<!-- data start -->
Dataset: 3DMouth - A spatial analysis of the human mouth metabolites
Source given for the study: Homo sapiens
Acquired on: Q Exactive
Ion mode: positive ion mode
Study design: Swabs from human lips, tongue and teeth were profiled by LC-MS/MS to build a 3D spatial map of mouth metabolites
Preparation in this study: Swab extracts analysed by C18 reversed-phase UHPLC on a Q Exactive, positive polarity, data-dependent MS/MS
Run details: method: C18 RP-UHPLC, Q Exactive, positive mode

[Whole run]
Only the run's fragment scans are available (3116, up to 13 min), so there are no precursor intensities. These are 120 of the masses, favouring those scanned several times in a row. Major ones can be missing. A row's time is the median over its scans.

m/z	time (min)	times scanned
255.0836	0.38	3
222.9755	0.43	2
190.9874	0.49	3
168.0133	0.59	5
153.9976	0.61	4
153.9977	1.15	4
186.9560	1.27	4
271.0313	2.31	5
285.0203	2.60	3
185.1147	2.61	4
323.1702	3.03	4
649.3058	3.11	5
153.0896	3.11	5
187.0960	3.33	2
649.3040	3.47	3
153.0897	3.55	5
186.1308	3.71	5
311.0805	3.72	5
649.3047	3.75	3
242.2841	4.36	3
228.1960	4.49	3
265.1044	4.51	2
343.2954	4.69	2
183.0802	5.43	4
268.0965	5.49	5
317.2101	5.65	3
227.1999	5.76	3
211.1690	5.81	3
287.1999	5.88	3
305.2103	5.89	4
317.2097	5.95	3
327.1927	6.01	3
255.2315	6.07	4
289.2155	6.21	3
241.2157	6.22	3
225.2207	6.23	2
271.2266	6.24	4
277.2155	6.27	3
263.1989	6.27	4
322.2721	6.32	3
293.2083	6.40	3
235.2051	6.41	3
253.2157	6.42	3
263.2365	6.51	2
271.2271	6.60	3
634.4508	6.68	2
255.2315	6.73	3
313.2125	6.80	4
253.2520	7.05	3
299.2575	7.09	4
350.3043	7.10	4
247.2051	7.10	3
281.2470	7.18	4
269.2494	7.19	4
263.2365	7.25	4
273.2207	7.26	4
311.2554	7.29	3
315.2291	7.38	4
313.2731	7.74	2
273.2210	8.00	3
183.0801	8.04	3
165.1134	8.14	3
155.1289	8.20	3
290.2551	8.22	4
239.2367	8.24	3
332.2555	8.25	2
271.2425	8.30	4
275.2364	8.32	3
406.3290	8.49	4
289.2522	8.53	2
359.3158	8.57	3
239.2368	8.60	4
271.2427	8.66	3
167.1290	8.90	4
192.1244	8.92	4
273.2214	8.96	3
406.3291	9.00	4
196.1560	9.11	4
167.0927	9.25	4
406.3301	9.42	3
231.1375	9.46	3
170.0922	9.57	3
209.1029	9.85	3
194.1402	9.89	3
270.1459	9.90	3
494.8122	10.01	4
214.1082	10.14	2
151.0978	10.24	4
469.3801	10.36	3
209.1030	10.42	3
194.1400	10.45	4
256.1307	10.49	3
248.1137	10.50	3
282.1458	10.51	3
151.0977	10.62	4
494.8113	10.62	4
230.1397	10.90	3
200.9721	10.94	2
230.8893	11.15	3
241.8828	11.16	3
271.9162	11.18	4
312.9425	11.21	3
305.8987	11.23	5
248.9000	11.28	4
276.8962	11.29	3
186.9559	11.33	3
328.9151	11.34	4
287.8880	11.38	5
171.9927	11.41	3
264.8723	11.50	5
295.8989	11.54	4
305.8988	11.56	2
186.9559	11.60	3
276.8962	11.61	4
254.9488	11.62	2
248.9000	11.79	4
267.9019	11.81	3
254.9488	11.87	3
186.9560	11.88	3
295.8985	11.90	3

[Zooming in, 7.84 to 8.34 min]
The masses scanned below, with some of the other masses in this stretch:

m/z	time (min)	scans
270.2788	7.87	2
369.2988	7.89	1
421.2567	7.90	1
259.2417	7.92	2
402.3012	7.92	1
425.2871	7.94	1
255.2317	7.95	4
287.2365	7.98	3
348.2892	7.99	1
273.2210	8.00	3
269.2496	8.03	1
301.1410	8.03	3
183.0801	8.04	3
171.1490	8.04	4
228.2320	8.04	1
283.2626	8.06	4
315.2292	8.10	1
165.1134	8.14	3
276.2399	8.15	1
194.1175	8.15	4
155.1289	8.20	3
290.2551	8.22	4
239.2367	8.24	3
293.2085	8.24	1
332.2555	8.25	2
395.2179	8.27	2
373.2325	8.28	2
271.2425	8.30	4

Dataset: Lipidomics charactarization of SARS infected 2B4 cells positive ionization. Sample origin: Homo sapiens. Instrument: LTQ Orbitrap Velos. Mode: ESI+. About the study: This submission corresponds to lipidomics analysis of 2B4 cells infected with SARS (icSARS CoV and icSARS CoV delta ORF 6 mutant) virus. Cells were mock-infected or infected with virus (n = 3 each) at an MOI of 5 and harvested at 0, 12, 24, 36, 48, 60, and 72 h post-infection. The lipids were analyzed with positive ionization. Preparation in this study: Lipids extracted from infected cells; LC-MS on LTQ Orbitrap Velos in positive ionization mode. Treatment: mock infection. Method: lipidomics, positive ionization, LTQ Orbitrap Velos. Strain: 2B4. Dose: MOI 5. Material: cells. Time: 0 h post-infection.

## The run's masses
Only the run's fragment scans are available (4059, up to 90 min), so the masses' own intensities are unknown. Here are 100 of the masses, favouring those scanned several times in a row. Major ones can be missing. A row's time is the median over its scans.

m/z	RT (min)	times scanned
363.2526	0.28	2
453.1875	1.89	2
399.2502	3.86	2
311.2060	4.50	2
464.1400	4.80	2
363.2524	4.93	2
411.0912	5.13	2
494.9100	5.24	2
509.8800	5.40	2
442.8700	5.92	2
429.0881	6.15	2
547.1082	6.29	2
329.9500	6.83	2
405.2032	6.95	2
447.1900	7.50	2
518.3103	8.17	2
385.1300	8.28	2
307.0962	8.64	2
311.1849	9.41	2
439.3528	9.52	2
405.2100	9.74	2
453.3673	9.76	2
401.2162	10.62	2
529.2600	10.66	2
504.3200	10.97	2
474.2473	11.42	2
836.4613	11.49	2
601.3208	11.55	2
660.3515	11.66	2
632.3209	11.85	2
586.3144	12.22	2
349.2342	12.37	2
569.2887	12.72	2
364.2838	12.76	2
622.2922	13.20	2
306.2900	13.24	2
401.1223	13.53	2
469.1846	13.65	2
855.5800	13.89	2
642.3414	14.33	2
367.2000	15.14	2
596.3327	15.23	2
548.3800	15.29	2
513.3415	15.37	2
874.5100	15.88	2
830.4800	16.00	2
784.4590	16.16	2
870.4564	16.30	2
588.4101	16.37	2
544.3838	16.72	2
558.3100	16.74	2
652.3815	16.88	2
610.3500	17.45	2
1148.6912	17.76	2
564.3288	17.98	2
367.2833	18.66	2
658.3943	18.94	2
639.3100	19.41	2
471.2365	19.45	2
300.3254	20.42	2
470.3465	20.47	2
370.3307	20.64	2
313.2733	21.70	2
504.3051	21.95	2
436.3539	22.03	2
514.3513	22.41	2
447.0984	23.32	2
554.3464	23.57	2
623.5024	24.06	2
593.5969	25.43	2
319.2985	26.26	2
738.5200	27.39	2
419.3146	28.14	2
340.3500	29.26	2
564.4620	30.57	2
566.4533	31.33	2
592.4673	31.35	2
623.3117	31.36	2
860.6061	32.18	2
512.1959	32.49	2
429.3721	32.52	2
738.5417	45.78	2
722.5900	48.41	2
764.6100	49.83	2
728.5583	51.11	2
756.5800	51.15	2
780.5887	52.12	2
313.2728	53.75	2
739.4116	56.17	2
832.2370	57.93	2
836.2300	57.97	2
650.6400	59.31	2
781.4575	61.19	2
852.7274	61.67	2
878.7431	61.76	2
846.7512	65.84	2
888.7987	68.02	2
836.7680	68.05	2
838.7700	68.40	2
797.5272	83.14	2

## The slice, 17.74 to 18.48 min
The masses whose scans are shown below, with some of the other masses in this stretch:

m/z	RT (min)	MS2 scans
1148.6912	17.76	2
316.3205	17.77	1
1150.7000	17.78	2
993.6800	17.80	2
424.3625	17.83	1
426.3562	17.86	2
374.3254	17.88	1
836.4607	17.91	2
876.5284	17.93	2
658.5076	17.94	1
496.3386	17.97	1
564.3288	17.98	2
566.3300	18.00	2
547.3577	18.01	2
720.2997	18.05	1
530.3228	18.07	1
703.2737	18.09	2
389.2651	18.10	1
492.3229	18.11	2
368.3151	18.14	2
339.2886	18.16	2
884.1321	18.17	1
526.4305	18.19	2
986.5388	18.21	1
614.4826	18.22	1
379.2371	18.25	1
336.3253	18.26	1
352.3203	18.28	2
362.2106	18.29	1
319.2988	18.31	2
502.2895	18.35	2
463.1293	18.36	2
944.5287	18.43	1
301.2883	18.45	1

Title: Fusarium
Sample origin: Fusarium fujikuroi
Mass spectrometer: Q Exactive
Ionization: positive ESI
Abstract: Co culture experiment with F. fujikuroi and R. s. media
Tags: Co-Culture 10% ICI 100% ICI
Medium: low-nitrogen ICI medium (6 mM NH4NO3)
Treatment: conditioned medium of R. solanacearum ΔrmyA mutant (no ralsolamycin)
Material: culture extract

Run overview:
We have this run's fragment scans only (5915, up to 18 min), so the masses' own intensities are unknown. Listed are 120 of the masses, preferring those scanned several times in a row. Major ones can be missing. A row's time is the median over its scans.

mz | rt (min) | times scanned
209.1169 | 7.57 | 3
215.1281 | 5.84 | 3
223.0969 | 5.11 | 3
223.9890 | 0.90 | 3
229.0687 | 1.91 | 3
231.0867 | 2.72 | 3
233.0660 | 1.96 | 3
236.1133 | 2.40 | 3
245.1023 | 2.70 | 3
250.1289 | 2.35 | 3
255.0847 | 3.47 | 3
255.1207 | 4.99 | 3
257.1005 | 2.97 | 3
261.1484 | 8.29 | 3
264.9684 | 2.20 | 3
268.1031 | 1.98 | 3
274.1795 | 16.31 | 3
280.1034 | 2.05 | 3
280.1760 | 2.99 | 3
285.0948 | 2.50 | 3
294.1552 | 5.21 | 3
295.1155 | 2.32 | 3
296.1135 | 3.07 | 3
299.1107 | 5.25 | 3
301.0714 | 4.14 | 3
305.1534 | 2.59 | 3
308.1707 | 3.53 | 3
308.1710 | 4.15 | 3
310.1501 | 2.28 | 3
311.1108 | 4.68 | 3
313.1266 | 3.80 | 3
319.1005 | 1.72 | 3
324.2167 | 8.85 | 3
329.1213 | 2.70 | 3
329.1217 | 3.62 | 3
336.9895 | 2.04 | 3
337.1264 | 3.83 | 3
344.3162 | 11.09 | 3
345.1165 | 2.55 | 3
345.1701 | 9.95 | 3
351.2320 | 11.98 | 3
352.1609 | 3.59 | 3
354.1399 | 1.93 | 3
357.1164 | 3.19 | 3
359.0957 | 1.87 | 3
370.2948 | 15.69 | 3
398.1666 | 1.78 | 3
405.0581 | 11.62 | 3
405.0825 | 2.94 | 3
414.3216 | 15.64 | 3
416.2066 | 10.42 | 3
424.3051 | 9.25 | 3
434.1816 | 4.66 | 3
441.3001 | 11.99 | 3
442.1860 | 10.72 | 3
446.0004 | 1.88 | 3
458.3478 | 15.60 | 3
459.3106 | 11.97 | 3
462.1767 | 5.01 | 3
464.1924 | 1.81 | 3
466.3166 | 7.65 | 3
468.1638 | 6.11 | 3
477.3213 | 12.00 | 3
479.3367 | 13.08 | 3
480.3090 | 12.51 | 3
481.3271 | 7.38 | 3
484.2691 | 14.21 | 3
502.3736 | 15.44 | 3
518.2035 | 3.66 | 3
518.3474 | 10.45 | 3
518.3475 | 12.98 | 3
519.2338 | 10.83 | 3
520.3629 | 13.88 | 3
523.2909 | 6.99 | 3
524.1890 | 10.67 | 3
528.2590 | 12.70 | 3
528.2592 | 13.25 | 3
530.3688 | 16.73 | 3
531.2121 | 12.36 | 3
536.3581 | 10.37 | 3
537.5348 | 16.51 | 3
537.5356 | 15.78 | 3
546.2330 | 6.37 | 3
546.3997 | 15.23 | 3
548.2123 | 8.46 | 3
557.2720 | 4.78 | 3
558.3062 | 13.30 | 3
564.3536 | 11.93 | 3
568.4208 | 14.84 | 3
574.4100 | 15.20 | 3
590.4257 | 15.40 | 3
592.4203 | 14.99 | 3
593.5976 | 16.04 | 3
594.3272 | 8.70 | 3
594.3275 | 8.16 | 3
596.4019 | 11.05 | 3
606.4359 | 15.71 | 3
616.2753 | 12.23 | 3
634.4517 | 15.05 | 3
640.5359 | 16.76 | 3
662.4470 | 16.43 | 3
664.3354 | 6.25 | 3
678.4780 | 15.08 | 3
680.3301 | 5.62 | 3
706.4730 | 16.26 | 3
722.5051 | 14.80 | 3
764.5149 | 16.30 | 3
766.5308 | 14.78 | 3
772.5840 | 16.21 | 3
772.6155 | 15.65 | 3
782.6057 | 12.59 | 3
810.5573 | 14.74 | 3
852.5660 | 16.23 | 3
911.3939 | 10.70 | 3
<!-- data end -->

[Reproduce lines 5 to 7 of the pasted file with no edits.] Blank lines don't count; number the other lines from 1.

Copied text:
Study design: Swabs from human lips, tongue and teeth were profiled by LC-MS/MS to build a 3D spatial map of mouth metabolites
Preparation in this study: Swab extracts analysed by C18 reversed-phase UHPLC on a Q Exactive, positive polarity, data-dependent MS/MS
Run details: method: C18 RP-UHPLC, Q Exactive, positive mode